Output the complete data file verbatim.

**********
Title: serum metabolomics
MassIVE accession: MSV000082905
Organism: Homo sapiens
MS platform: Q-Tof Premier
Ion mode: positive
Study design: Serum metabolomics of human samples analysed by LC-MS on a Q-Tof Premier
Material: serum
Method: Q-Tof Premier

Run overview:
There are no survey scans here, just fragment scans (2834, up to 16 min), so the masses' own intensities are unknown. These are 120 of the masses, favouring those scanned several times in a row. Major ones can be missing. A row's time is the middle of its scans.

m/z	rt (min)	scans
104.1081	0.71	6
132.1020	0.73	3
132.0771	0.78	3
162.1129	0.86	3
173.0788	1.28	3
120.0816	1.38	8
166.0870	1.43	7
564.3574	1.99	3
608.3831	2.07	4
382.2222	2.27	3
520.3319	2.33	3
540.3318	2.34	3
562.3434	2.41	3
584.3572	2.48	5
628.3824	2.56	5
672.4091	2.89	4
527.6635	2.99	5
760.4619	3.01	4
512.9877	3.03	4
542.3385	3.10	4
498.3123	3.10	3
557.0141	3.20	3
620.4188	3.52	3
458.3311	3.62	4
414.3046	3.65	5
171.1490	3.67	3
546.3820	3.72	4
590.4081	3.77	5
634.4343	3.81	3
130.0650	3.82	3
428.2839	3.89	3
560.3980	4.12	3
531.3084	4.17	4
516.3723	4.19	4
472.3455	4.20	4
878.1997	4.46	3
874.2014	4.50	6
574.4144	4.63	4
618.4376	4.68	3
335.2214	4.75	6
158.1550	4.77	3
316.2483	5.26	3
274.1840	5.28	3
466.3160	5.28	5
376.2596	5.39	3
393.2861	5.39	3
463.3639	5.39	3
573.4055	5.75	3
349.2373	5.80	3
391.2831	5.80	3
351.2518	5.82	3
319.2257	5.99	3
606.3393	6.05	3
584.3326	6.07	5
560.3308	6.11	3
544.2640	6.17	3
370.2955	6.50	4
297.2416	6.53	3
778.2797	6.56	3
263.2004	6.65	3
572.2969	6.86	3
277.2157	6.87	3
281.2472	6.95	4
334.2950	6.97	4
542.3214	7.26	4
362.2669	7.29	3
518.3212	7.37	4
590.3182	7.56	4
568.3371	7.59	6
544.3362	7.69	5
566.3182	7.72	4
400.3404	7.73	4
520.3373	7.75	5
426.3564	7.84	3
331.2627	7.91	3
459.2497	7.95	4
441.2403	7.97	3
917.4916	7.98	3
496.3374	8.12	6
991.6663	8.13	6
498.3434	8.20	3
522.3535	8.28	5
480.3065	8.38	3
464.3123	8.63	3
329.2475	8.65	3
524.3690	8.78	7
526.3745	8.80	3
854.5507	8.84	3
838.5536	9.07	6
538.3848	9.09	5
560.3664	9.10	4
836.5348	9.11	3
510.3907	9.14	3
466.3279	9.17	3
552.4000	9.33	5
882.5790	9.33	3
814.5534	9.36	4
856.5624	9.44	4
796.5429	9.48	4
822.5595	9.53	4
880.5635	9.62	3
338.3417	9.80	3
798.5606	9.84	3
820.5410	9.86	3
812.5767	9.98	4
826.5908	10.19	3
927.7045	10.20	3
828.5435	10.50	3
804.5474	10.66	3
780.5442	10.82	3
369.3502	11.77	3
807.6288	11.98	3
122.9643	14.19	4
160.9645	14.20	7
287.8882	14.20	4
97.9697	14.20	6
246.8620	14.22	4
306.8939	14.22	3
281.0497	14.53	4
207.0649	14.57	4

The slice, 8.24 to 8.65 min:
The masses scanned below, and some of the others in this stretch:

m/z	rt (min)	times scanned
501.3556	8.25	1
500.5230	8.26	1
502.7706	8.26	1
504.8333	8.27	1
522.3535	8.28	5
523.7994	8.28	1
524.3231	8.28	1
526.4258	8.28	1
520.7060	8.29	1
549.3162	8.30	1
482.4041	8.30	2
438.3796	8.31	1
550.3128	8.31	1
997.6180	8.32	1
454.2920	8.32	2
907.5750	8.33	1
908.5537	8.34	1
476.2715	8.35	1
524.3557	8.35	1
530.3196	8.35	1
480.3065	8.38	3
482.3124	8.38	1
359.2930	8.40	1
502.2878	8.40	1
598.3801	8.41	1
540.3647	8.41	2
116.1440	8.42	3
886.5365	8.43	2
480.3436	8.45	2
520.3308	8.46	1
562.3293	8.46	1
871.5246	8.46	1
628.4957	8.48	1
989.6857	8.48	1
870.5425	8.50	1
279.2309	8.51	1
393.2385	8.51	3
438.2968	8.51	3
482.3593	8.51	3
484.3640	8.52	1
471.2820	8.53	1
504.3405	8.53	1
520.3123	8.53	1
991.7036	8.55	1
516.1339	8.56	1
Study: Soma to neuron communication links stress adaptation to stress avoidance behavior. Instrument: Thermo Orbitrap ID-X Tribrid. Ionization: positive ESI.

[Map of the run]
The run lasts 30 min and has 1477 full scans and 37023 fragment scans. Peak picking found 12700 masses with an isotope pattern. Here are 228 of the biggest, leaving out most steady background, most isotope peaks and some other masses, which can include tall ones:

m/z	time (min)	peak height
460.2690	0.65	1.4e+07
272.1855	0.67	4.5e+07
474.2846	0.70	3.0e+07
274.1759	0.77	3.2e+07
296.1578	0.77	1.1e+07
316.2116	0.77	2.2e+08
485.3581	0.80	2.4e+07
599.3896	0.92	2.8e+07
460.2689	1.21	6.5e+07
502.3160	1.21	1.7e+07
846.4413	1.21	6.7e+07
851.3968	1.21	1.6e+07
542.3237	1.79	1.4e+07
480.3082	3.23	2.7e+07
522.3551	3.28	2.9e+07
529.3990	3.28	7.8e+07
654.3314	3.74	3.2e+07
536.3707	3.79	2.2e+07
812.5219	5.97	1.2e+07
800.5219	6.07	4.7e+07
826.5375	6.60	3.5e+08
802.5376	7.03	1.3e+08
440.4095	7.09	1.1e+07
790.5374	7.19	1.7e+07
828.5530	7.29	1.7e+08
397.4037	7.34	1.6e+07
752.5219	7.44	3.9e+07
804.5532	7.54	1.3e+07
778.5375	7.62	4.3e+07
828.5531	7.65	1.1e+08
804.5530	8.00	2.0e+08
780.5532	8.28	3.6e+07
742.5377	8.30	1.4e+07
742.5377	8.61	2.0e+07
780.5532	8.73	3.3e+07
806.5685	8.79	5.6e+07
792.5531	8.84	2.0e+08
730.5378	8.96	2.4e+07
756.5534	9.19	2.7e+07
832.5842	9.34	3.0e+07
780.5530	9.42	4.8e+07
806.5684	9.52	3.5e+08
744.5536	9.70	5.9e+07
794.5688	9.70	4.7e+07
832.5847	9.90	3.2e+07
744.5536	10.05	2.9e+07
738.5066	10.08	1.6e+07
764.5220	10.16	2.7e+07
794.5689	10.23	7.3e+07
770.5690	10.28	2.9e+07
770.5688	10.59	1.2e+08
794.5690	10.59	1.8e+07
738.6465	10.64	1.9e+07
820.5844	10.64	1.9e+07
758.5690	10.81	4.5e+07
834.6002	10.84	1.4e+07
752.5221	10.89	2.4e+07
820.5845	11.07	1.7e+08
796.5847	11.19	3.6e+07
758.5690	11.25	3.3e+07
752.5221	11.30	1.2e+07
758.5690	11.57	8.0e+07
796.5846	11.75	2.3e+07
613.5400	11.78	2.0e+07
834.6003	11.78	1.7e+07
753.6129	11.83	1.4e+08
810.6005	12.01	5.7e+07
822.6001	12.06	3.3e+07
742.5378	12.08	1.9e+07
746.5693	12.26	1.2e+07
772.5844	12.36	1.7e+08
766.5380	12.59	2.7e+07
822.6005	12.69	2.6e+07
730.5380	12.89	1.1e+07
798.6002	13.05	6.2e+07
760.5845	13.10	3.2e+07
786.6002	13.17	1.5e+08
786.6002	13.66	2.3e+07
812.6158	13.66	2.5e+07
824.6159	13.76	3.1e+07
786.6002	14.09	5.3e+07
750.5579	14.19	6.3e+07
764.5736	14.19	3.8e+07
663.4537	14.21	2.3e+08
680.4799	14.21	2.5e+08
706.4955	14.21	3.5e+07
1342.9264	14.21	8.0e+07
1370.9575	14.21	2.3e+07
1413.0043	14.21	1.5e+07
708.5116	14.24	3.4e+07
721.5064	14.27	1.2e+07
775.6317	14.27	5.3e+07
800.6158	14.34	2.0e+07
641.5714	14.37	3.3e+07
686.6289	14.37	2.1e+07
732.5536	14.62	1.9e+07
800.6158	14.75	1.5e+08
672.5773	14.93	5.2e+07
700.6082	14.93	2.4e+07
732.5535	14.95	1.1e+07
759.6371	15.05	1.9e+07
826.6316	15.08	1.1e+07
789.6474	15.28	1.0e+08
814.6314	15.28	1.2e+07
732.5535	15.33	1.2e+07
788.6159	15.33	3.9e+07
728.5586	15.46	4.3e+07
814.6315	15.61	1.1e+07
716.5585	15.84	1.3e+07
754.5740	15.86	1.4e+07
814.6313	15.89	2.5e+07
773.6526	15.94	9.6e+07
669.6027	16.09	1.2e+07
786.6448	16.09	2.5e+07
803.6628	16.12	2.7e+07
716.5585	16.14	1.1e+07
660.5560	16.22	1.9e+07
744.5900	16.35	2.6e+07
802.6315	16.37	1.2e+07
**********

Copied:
Title: serum metabolomics
MassIVE accession: MSV000082905
Organism: Homo sapiens
MS platform: Q-Tof Premier
Ion mode: positive
Study design: Serum metabolomics of human samples analysed by LC-MS on a Q-Tof Premier
Material: serum
Method: Q-Tof Premier

Run overview:
There are no survey scans here, just fragment scans (2834, up to 16 min), so the masses' own intensities are unknown. These are 120 of the masses, favouring those scanned several times in a row. Major ones can be missing. A row's time is the middle of its scans.

m/z	rt (min)	scans
104.1081	0.71	6
132.1020	0.73	3
132.0771	0.78	3
162.1129	0.86	3
173.0788	1.28	3
120.0816	1.38	8
166.0870	1.43	7
564.3574	1.99	3
608.3831	2.07	4
382.2222	2.27	3
520.3319	2.33	3
540.3318	2.34	3
562.3434	2.41	3
584.3572	2.48	5
628.3824	2.56	5
672.4091	2.89	4
527.6635	2.99	5
760.4619	3.01	4
512.9877	3.03	4
542.3385	3.10	4
498.3123	3.10	3
557.0141	3.20	3
620.4188	3.52	3
458.3311	3.62	4
414.3046	3.65	5
171.1490	3.67	3
546.3820	3.72	4
590.4081	3.77	5
634.4343	3.81	3
130.0650	3.82	3
428.2839	3.89	3
560.3980	4.12	3
531.3084	4.17	4
516.3723	4.19	4
472.3455	4.20	4
878.1997	4.46	3
874.2014	4.50	6
574.4144	4.63	4
618.4376	4.68	3
335.2214	4.75	6
158.1550	4.77	3
316.2483	5.26	3
274.1840	5.28	3
466.3160	5.28	5
376.2596	5.39	3
393.2861	5.39	3
463.3639	5.39	3
573.4055	5.75	3
349.2373	5.80	3
391.2831	5.80	3
351.2518	5.82	3
319.2257	5.99	3
606.3393	6.05	3
584.3326	6.07	5
560.3308	6.11	3
544.2640	6.17	3
370.2955	6.50	4
297.2416	6.53	3
778.2797	6.56	3
263.2004	6.65	3
572.2969	6.86	3
277.2157	6.87	3
281.2472	6.95	4
334.2950	6.97	4
542.3214	7.26	4
362.2669	7.29	3
518.3212	7.37	4
590.3182	7.56	4
568.3371	7.59	6
544.3362	7.69	5
566.3182	7.72	4
400.3404	7.73	4
520.3373	7.75	5
426.3564	7.84	3
331.2627	7.91	3
459.2497	7.95	4
441.2403	7.97	3
917.4916	7.98	3
496.3374	8.12	6
991.6663	8.13	6
498.3434	8.20	3
522.3535	8.28	5
480.3065	8.38	3
464.3123	8.63	3
329.2475	8.65	3
524.3690	8.78	7
526.3745	8.80	3
854.5507	8.84	3
838.5536	9.07	6
538.3848	9.09	5
560.3664	9.10	4
836.5348	9.11	3
510.3907	9.14	3
466.3279	9.17	3
552.4000	9.33	5
882.5790	9.33	3
814.5534	9.36	4
856.5624	9.44	4
796.5429	9.48	4
822.5595	9.53	4
880.5635	9.62	3
338.3417	9.80	3
798.5606	9.84	3
820.5410	9.86	3
812.5767	9.98	4
826.5908	10.19	3
927.7045	10.20	3
828.5435	10.50	3
804.5474	10.66	3
780.5442	10.82	3
369.3502	11.77	3
807.6288	11.98	3
122.9643	14.19	4
160.9645	14.20	7
287.8882	14.20	4
97.9697	14.20	6
246.8620	14.22	4
306.8939	14.22	3
281.0497	14.53	4
207.0649	14.57	4

The slice, 8.24 to 8.65 min:
The masses scanned below, and some of the others in this stretch:

m/z	rt (min)	times scanned
501.3556	8.25	1
500.5230	8.26	1
502.7706	8.26	1
504.8333	8.27	1
522.3535	8.28	5
523.7994	8.28	1
524.3231	8.28	1
526.4258	8.28	1
520.7060	8.29	1
549.3162	8.30	1
482.4041	8.30	2
438.3796	8.31	1
550.3128	8.31	1
997.6180	8.32	1
454.2920	8.32	2
907.5750	8.33	1
908.5537	8.34	1
476.2715	8.35	1
524.3557	8.35	1
530.3196	8.35	1
480.3065	8.38	3
482.3124	8.38	1
359.2930	8.40	1
502.2878	8.40	1
598.3801	8.41	1
540.3647	8.41	2
116.1440	8.42	3
886.5365	8.43	2
480.3436	8.45	2
520.3308	8.46	1
562.3293	8.46	1
871.5246	8.46	1
628.4957	8.48	1
989.6857	8.48	1
870.5425	8.50	1
279.2309	8.51	1
393.2385	8.51	3
438.2968	8.51	3
482.3593	8.51	3
484.3640	8.52	1
471.2820	8.53	1
504.3405	8.53	1
520.3123	8.53	1
991.7036	8.55	1
516.1339	8.56	1
Study: Soma to neuron communication links stress adaptation to stress avoidance behavior. Instrument: Thermo Orbitrap ID-X Tribrid. Ionization: positive ESI.

[Map of the run]
The run lasts 30 min and has 1477 full scans and 37023 fragment scans. Peak picking found 12700 masses with an isotope pattern. Here are 228 of the biggest, leaving out most steady background, most isotope peaks and some other masses, which can include tall ones:

m/z	time (min)	peak height
460.2690	0.65	1.4e+07
272.1855	0.67	4.5e+07
474.2846	0.70	3.0e+07
274.1759	0.77	3.2e+07
296.1578	0.77	1.1e+07
316.2116	0.77	2.2e+08
485.3581	0.80	2.4e+07
599.3896	0.92	2.8e+07
460.2689	1.21	6.5e+07
502.3160	1.21	1.7e+07
846.4413	1.21	6.7e+07
851.3968	1.21	1.6e+07
542.3237	1.79	1.4e+07
480.3082	3.23	2.7e+07
522.3551	3.28	2.9e+07
529.3990	3.28	7.8e+07
654.3314	3.74	3.2e+07
536.3707	3.79	2.2e+07
812.5219	5.97	1.2e+07
800.5219	6.07	4.7e+07
826.5375	6.60	3.5e+08
802.5376	7.03	1.3e+08
440.4095	7.09	1.1e+07
790.5374	7.19	1.7e+07
828.5530	7.29	1.7e+08
397.4037	7.34	1.6e+07
752.5219	7.44	3.9e+07
804.5532	7.54	1.3e+07
778.5375	7.62	4.3e+07
828.5531	7.65	1.1e+08
804.5530	8.00	2.0e+08
780.5532	8.28	3.6e+07
742.5377	8.30	1.4e+07
742.5377	8.61	2.0e+07
780.5532	8.73	3.3e+07
806.5685	8.79	5.6e+07
792.5531	8.84	2.0e+08
730.5378	8.96	2.4e+07
756.5534	9.19	2.7e+07
832.5842	9.34	3.0e+07
780.5530	9.42	4.8e+07
806.5684	9.52	3.5e+08
744.5536	9.70	5.9e+07
794.5688	9.70	4.7e+07
832.5847	9.90	3.2e+07
744.5536	10.05	2.9e+07
738.5066	10.08	1.6e+07
764.5220	10.16	2.7e+07
794.5689	10.23	7.3e+07
770.5690	10.28	2.9e+07
770.5688	10.59	1.2e+08
794.5690	10.59	1.8e+07
738.6465	10.64	1.9e+07
820.5844	10.64	1.9e+07
758.5690	10.81	4.5e+07
834.6002	10.84	1.4e+07
752.5221	10.89	2.4e+07
820.5845	11.07	1.7e+08
796.5847	11.19	3.6e+07
758.5690	11.25	3.3e+07
752.5221	11.30	1.2e+07
758.5690	11.57	8.0e+07
796.5846	11.75	2.3e+07
613.5400	11.78	2.0e+07
834.6003	11.78	1.7e+07
753.6129	11.83	1.4e+08
810.6005	12.01	5.7e+07
822.6001	12.06	3.3e+07
742.5378	12.08	1.9e+07
746.5693	12.26	1.2e+07
772.5844	12.36	1.7e+08
766.5380	12.59	2.7e+07
822.6005	12.69	2.6e+07
730.5380	12.89	1.1e+07
798.6002	13.05	6.2e+07
760.5845	13.10	3.2e+07
786.6002	13.17	1.5e+08
786.6002	13.66	2.3e+07
812.6158	13.66	2.5e+07
824.6159	13.76	3.1e+07
786.6002	14.09	5.3e+07
750.5579	14.19	6.3e+07
764.5736	14.19	3.8e+07
663.4537	14.21	2.3e+08
680.4799	14.21	2.5e+08
706.4955	14.21	3.5e+07
1342.9264	14.21	8.0e+07
1370.9575	14.21	2.3e+07
1413.0043	14.21	1.5e+07
708.5116	14.24	3.4e+07
721.5064	14.27	1.2e+07
775.6317	14.27	5.3e+07
800.6158	14.34	2.0e+07
641.5714	14.37	3.3e+07
686.6289	14.37	2.1e+07
732.5536	14.62	1.9e+07
800.6158	14.75	1.5e+08
672.5773	14.93	5.2e+07
700.6082	14.93	2.4e+07
732.5535	14.95	1.1e+07
759.6371	15.05	1.9e+07
826.6316	15.08	1.1e+07
789.6474	15.28	1.0e+08
814.6314	15.28	1.2e+07
732.5535	15.33	1.2e+07
788.6159	15.33	3.9e+07
728.5586	15.46	4.3e+07
814.6315	15.61	1.1e+07
716.5585	15.84	1.3e+07
754.5740	15.86	1.4e+07
814.6313	15.89	2.5e+07
773.6526	15.94	9.6e+07
669.6027	16.09	1.2e+07
786.6448	16.09	2.5e+07
803.6628	16.12	2.7e+07
716.5585	16.14	1.1e+07
660.5560	16.22	1.9e+07
744.5900	16.35	2.6e+07
802.6315	16.37	1.2e+07